“The government recognises that the absence of an apology has been an impediment to healing and reconciliation,” noted then-prime minister Stephen Harper in a speech in 2008. Such efforts are not always well received. In 2008, former Australian prime minister Kevin Rudd apologised to the country’s indigenous peoples. But this, and attempts to incorporate reconciliation events into Australia Day celebrations, have failed to convince Indigenous Australian communities. Thousands marched this year to protest the fact that Australia Day, 26 January, commemorates the arrival and establishment of the first British penal colony. Many rename it Invasion Day.

Authenticity is all

The problem, suggests Johnson, is when efforts are one-sided. “Just because colonial powers want or need reconciliation, doesn’t mean that Native nations see those attempts as genuine,” he says.

“The first thing to consider is the involvement of indigenous communities,” Johnson continues. “The truth has to be told. Testimony has to be gathered.”

Arguably, New Zealand has seen more success in addressing past injustices. There is dedicated indigenous representation in the country’s parliament, state-funded Maori language media, and numerous settlements have aimed to address land rights and make financial reparations.

Martan Mendenhall, a US army veteran and Blackfoot Indian, marched in solidarity with Native American water protectors at Standing Rock. Credit: Scott Olson/Getty Images

For reconciliation to be successful, it seems it has to combine heartfelt remorse and constructive action; something Standing Rock’s ceremony seemed to achieve. Clashes at the site had grown increasingly violent by last autumn, with police using water cannons, rubber bullets and tear gas against protesters. The veterans’ offer of protection was real.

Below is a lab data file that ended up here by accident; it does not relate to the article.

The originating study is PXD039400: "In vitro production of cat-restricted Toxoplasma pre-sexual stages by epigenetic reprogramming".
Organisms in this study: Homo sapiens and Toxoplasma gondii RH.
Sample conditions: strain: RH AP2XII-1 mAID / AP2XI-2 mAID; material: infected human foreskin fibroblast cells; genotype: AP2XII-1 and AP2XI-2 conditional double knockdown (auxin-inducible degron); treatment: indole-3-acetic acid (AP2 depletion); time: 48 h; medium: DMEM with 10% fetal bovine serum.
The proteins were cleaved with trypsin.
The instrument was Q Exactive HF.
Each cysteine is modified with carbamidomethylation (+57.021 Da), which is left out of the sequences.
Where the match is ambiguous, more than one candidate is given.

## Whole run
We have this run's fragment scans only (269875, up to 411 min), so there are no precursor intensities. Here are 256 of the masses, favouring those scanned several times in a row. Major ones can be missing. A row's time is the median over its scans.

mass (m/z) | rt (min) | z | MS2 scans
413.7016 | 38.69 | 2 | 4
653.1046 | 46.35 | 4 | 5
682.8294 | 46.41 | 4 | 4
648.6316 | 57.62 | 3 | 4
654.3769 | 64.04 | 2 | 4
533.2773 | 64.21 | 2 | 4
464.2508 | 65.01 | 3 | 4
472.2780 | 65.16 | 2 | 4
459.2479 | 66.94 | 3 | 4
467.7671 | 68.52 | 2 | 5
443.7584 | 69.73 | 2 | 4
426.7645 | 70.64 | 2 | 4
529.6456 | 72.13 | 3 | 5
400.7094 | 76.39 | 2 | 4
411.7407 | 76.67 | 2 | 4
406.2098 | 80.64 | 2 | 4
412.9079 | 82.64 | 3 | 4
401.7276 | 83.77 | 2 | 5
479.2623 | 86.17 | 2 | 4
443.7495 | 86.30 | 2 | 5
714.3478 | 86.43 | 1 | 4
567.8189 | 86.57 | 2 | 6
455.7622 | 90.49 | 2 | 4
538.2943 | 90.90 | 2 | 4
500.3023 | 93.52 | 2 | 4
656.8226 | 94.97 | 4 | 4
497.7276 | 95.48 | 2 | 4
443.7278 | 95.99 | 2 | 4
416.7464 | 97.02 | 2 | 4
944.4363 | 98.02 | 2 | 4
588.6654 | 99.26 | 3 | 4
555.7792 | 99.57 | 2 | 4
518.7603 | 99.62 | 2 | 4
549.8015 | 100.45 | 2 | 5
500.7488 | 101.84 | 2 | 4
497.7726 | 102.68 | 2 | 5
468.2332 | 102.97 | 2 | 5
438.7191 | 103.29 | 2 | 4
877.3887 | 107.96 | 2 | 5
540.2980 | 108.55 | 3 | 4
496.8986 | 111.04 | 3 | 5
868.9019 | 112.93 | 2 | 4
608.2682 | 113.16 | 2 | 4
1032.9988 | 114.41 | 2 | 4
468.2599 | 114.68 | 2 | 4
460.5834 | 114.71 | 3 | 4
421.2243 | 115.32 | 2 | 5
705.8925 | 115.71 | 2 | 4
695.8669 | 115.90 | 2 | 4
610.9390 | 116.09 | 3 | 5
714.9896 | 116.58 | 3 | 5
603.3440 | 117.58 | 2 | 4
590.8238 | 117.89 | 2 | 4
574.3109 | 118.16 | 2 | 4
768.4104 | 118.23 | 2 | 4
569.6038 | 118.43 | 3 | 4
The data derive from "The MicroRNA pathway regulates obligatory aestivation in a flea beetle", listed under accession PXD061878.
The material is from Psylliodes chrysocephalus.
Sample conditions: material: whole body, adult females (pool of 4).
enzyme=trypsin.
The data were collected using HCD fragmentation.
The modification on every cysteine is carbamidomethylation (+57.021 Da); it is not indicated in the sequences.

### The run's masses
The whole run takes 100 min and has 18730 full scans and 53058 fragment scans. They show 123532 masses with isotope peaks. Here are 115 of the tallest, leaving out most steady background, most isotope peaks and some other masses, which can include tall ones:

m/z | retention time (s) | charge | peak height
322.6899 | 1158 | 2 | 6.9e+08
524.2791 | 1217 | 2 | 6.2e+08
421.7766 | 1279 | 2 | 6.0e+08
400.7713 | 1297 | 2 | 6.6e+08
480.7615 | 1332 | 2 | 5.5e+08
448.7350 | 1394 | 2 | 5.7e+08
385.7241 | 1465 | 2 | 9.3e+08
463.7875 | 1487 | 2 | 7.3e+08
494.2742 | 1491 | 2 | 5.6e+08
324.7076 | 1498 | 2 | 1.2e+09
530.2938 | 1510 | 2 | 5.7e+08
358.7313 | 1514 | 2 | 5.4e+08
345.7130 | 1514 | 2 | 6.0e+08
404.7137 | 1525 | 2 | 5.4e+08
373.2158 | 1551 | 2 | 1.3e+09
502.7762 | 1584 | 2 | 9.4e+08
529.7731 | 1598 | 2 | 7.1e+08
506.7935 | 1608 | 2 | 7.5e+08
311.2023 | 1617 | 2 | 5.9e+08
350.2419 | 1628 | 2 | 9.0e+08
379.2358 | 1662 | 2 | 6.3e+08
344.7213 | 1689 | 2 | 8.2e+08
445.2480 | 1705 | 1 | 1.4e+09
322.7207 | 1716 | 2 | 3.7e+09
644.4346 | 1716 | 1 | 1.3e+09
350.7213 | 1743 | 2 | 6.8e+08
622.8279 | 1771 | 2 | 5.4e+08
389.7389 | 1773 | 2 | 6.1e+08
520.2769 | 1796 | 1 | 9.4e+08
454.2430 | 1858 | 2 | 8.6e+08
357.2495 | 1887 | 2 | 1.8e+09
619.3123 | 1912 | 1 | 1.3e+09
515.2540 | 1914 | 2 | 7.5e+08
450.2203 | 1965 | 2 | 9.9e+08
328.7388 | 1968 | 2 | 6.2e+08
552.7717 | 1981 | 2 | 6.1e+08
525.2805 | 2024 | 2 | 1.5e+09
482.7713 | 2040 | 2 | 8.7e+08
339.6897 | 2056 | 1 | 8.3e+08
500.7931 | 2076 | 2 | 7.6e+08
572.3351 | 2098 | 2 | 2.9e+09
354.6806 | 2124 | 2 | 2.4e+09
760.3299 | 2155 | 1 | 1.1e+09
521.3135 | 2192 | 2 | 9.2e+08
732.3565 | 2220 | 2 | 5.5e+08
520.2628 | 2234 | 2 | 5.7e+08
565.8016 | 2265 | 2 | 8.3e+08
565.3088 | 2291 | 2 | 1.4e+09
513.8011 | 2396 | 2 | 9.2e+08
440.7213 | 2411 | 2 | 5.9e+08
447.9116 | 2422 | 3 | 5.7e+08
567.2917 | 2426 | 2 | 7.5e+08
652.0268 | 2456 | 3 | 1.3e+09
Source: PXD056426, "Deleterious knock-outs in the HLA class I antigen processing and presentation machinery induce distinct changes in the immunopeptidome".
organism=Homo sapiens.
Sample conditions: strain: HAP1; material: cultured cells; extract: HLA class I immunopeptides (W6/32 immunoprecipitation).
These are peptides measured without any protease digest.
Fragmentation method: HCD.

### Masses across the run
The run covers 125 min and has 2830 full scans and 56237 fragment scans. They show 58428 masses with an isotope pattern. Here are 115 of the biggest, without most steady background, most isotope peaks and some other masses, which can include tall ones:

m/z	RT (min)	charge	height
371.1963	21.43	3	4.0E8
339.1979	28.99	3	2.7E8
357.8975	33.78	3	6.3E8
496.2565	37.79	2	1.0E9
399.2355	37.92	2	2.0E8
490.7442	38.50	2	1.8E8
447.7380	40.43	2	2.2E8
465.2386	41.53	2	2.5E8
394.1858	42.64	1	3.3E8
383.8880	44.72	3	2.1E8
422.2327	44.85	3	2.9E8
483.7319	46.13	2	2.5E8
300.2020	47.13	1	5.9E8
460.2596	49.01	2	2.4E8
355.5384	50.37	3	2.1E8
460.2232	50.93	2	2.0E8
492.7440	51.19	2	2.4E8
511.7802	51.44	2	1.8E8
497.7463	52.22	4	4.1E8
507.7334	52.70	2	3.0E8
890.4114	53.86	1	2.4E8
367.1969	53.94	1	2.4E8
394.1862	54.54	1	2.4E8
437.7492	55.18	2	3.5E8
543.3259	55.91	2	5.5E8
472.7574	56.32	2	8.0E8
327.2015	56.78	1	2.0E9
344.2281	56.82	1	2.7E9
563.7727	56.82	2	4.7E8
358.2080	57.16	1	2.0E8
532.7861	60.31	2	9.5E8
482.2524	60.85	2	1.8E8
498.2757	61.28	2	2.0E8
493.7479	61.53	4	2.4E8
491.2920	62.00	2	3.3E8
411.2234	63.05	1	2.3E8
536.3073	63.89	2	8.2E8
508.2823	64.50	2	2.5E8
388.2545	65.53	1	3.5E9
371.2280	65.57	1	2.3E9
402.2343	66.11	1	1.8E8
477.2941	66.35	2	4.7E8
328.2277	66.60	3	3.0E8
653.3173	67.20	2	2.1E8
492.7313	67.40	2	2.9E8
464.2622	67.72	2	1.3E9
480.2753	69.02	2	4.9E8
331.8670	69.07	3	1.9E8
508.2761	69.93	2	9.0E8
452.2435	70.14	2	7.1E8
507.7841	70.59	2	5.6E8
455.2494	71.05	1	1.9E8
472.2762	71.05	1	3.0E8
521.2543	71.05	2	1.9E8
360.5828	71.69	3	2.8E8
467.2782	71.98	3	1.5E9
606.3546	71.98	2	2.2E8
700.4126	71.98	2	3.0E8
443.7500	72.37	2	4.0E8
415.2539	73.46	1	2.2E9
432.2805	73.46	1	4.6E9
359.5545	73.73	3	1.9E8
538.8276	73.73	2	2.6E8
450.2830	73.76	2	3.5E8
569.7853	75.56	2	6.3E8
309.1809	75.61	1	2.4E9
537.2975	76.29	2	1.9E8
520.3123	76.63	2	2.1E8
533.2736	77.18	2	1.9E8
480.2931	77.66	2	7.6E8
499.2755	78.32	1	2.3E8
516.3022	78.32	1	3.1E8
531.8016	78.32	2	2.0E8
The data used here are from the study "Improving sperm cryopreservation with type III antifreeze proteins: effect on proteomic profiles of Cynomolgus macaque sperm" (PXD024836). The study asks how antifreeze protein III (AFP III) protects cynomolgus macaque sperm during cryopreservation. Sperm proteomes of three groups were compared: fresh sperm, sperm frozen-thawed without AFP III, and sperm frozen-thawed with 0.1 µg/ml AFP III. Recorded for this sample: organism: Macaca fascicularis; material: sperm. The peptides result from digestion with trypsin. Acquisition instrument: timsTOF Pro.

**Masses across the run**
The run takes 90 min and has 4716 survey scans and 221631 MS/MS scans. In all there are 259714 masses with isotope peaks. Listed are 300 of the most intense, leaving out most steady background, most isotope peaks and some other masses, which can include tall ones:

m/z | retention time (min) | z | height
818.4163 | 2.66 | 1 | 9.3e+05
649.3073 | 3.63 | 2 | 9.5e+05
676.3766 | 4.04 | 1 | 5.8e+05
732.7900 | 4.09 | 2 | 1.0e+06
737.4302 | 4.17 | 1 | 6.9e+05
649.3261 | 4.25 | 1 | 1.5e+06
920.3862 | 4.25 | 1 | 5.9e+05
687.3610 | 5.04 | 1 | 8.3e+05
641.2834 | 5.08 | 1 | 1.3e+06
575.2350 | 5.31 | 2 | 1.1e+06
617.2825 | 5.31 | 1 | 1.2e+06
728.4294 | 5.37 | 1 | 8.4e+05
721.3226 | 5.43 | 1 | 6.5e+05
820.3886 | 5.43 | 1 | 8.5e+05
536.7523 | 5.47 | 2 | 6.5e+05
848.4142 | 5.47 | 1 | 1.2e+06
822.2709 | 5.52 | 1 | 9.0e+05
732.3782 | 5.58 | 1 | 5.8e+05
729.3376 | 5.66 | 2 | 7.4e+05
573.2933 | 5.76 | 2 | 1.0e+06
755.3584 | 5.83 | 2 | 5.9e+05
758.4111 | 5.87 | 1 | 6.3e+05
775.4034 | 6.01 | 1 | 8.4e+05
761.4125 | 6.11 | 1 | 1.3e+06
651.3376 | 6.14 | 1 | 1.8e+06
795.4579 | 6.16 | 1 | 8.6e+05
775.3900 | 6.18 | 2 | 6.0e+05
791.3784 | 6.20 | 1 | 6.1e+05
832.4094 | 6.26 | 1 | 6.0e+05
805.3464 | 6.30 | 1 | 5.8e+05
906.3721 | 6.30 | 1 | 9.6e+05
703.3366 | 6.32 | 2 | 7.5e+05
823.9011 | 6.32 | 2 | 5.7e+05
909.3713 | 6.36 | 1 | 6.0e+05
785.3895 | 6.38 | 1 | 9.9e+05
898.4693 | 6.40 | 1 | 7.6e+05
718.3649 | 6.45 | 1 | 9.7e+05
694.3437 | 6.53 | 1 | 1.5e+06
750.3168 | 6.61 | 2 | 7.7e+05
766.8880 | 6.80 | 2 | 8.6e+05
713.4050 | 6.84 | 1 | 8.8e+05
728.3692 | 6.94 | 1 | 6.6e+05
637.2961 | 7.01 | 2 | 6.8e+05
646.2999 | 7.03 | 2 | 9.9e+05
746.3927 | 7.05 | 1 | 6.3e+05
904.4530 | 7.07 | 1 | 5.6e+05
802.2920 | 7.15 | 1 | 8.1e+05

“I was prepared to go to jail,” says Basl. “I knew that serious injury, or even death, was not out of the question. The ceremony itself may have been symbolic, but the veterans came to put their bodies on the line, which represents a concrete act of sacrifice on the part of the oppressor.”

In January, President Trump signed an executive order to push on with the pipeline. Veterans returned to Standing Rock, pledging to form a human shield between protesters and police. McCabe says the veterans’ continued support demonstrates the sincerity of their apologies. “I really believe that what they were trying to do was from the heart,” she says. “You can’t underestimate the power of acknowledgement.”

The momentum and attention is staggering. It is powerful to see citizens actively move to engage Native nations

Johnson says: “Attitude and behaviour change happen at a very real level when people connect. What we are seeing at Standing Rock is people power and an acknowledgement that we can move forward together in a way that honours and respects everyone.”

This week, the pipeline was scheduled to start delivering oil. On 4 April, the not then-operational pipeline is said to have leaked 84 gallons of shale oil at a pump station in South Dakota.

“What conservatives and centrists and even some liberals really mean when they say that we need pipelines in order to achieve “energy independence” is that in the dogged pursuit of the last drops of the planet’s oil wealth, some people are expendable,” wrote Julian Brave NoiseCat – a member of the Canim Lake Band Tsq’escen in British Columbia – in the Guardian last week.

This feature is from issue 89 of Positive News magazine